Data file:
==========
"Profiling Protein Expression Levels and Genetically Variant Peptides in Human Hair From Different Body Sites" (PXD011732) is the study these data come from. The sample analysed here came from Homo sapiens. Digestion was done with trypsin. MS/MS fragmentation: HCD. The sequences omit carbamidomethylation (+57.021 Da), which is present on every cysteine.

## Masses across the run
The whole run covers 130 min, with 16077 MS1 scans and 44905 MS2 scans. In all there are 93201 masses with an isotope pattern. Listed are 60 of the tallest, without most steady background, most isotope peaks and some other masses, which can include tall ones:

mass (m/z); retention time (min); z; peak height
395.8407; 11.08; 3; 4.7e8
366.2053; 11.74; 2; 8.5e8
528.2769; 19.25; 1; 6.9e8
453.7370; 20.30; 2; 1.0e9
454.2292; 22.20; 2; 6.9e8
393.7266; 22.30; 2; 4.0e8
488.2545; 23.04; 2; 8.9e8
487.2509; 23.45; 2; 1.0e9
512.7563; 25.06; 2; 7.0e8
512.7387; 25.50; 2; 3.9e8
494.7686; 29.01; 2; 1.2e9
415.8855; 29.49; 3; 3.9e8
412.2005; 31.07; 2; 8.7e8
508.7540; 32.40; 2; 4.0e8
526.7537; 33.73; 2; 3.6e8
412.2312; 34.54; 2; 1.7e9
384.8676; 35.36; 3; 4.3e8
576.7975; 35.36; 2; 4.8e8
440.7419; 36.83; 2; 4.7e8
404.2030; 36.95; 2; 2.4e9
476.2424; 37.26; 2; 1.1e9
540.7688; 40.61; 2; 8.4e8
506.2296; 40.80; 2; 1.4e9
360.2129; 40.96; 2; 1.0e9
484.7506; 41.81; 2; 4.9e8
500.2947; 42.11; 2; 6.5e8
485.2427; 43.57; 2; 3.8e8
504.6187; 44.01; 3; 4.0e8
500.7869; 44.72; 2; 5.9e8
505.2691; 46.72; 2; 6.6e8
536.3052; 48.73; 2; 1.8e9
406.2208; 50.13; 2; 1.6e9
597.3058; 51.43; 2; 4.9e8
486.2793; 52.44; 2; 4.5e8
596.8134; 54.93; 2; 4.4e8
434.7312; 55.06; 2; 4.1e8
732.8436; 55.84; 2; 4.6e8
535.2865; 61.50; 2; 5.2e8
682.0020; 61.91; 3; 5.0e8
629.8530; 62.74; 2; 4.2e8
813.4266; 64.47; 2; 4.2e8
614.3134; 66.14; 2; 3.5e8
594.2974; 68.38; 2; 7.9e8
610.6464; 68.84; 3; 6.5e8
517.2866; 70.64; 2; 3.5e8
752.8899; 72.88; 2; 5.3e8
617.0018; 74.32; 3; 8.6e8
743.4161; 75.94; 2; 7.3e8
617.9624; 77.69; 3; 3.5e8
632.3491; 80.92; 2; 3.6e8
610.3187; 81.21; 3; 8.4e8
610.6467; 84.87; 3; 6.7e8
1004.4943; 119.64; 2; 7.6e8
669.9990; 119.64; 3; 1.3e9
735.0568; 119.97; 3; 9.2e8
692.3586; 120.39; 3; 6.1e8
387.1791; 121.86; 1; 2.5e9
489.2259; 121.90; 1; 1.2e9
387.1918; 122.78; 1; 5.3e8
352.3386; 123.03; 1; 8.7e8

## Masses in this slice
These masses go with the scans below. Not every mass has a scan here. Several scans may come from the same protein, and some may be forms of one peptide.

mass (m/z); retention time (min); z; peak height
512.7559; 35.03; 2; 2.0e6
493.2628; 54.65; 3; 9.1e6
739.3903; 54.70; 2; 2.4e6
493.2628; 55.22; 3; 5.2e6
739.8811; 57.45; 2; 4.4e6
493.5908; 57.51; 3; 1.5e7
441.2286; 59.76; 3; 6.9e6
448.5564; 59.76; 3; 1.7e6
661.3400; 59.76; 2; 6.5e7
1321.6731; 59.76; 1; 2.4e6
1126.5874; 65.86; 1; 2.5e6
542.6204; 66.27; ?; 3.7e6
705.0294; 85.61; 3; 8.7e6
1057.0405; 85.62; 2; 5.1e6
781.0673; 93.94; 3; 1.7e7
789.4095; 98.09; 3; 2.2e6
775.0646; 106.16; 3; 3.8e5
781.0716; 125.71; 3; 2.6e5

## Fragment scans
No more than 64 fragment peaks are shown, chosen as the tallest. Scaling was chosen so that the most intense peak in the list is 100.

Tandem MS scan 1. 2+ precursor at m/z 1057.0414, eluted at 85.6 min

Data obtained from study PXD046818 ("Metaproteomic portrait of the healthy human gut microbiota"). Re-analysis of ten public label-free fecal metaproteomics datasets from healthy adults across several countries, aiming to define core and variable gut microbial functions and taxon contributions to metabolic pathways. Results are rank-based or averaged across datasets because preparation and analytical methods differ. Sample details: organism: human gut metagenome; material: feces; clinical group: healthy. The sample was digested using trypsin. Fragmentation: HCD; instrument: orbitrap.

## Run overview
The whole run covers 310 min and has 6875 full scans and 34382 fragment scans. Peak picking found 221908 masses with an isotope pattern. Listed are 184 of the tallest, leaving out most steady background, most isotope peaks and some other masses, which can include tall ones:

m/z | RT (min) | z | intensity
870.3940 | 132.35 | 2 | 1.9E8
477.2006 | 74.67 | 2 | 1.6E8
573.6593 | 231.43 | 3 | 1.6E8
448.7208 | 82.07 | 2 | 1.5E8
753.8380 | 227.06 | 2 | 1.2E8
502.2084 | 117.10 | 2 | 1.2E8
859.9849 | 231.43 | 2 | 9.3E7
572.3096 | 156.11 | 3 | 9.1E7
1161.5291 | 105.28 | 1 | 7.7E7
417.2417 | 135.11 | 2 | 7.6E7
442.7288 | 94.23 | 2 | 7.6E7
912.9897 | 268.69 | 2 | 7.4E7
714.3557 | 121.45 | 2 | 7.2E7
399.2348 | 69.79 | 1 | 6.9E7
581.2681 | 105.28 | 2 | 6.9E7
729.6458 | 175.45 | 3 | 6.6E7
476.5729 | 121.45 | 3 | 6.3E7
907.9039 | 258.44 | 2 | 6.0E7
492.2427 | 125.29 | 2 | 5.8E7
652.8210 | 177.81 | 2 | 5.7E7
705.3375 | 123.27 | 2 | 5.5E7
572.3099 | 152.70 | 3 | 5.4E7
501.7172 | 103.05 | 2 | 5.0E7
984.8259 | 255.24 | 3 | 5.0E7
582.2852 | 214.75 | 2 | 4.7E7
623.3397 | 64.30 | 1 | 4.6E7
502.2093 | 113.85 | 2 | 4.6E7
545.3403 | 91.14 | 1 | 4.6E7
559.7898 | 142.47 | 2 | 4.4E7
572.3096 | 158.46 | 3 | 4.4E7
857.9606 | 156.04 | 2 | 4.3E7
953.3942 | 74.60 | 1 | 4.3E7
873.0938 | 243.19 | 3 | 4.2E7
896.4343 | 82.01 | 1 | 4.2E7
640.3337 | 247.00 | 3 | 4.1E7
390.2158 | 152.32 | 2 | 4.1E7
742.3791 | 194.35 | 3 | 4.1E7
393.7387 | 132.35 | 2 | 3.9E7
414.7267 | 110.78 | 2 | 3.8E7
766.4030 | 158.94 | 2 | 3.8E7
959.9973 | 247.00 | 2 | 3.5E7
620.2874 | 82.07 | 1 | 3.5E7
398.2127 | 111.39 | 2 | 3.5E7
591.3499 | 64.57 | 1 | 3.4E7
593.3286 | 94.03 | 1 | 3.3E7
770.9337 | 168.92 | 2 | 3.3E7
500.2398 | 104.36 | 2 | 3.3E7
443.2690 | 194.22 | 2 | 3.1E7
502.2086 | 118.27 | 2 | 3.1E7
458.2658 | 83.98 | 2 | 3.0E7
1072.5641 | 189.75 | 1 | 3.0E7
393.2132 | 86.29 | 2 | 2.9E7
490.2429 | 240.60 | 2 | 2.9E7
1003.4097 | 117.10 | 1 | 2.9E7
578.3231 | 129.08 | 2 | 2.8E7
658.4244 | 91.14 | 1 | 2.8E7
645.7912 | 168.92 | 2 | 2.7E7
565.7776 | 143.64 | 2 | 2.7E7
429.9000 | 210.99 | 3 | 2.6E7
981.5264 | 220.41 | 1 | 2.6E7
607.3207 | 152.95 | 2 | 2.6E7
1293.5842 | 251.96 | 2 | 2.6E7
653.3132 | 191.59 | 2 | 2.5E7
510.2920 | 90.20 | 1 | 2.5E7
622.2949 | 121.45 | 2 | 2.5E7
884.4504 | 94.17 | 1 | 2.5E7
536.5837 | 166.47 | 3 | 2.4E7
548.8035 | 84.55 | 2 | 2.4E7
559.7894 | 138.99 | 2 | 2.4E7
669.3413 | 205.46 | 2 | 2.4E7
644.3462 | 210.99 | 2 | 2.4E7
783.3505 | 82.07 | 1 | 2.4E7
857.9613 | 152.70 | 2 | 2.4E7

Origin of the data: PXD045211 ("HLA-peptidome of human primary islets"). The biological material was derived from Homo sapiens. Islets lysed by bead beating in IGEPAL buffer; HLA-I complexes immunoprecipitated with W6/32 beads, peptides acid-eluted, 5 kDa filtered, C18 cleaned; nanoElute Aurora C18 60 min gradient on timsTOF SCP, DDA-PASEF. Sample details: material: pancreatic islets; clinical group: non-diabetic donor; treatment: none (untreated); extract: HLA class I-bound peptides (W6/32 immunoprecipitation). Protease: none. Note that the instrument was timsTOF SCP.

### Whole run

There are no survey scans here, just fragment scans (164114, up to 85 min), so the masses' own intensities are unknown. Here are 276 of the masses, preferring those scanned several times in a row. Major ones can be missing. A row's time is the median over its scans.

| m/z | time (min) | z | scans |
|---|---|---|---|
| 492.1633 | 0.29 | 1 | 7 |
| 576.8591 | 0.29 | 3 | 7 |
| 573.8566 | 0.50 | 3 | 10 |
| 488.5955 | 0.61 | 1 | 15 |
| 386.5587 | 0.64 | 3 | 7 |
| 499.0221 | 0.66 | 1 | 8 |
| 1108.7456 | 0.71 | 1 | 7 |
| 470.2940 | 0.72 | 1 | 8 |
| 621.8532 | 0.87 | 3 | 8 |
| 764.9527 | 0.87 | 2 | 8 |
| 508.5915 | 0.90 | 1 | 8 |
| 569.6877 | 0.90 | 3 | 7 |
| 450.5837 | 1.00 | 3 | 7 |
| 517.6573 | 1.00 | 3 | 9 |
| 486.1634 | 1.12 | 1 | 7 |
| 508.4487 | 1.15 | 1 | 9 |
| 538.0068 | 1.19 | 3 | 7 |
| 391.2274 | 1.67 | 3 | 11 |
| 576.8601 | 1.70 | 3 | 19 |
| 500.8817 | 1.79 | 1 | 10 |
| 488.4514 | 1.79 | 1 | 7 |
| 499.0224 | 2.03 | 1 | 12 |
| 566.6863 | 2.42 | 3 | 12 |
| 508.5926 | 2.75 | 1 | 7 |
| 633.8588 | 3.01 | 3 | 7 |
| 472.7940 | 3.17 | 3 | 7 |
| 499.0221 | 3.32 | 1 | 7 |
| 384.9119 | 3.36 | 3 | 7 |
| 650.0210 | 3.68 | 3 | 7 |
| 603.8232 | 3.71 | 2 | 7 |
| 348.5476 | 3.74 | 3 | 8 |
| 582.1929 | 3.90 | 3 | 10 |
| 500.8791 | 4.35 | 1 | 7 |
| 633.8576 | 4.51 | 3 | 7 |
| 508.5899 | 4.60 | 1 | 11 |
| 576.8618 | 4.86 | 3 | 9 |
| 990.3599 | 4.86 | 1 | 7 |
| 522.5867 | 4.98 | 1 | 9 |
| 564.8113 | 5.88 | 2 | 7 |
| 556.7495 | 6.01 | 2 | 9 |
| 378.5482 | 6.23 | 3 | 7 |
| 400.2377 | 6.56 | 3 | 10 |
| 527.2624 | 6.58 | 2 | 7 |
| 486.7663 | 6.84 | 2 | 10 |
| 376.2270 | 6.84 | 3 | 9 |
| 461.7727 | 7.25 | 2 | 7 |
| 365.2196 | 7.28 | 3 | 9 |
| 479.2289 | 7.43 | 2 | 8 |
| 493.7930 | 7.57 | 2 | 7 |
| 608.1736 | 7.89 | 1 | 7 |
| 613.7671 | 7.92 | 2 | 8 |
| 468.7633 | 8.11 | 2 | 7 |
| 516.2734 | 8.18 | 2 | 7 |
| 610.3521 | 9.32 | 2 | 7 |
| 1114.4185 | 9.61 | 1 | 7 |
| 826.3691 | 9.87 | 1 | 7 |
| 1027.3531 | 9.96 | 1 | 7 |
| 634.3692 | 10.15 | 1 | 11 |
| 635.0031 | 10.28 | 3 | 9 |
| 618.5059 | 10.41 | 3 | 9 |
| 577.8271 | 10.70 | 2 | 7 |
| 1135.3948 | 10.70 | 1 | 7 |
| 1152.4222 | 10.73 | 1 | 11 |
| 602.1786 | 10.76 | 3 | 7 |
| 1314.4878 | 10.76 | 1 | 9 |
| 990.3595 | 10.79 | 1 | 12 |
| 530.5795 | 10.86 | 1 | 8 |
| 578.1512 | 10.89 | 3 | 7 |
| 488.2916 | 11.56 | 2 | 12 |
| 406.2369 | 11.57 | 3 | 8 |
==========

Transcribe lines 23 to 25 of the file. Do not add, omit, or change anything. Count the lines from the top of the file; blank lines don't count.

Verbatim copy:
440.7419; 36.83; 2; 4.7e8
404.2030; 36.95; 2; 2.4e9
476.2424; 37.26; 2; 1.1e9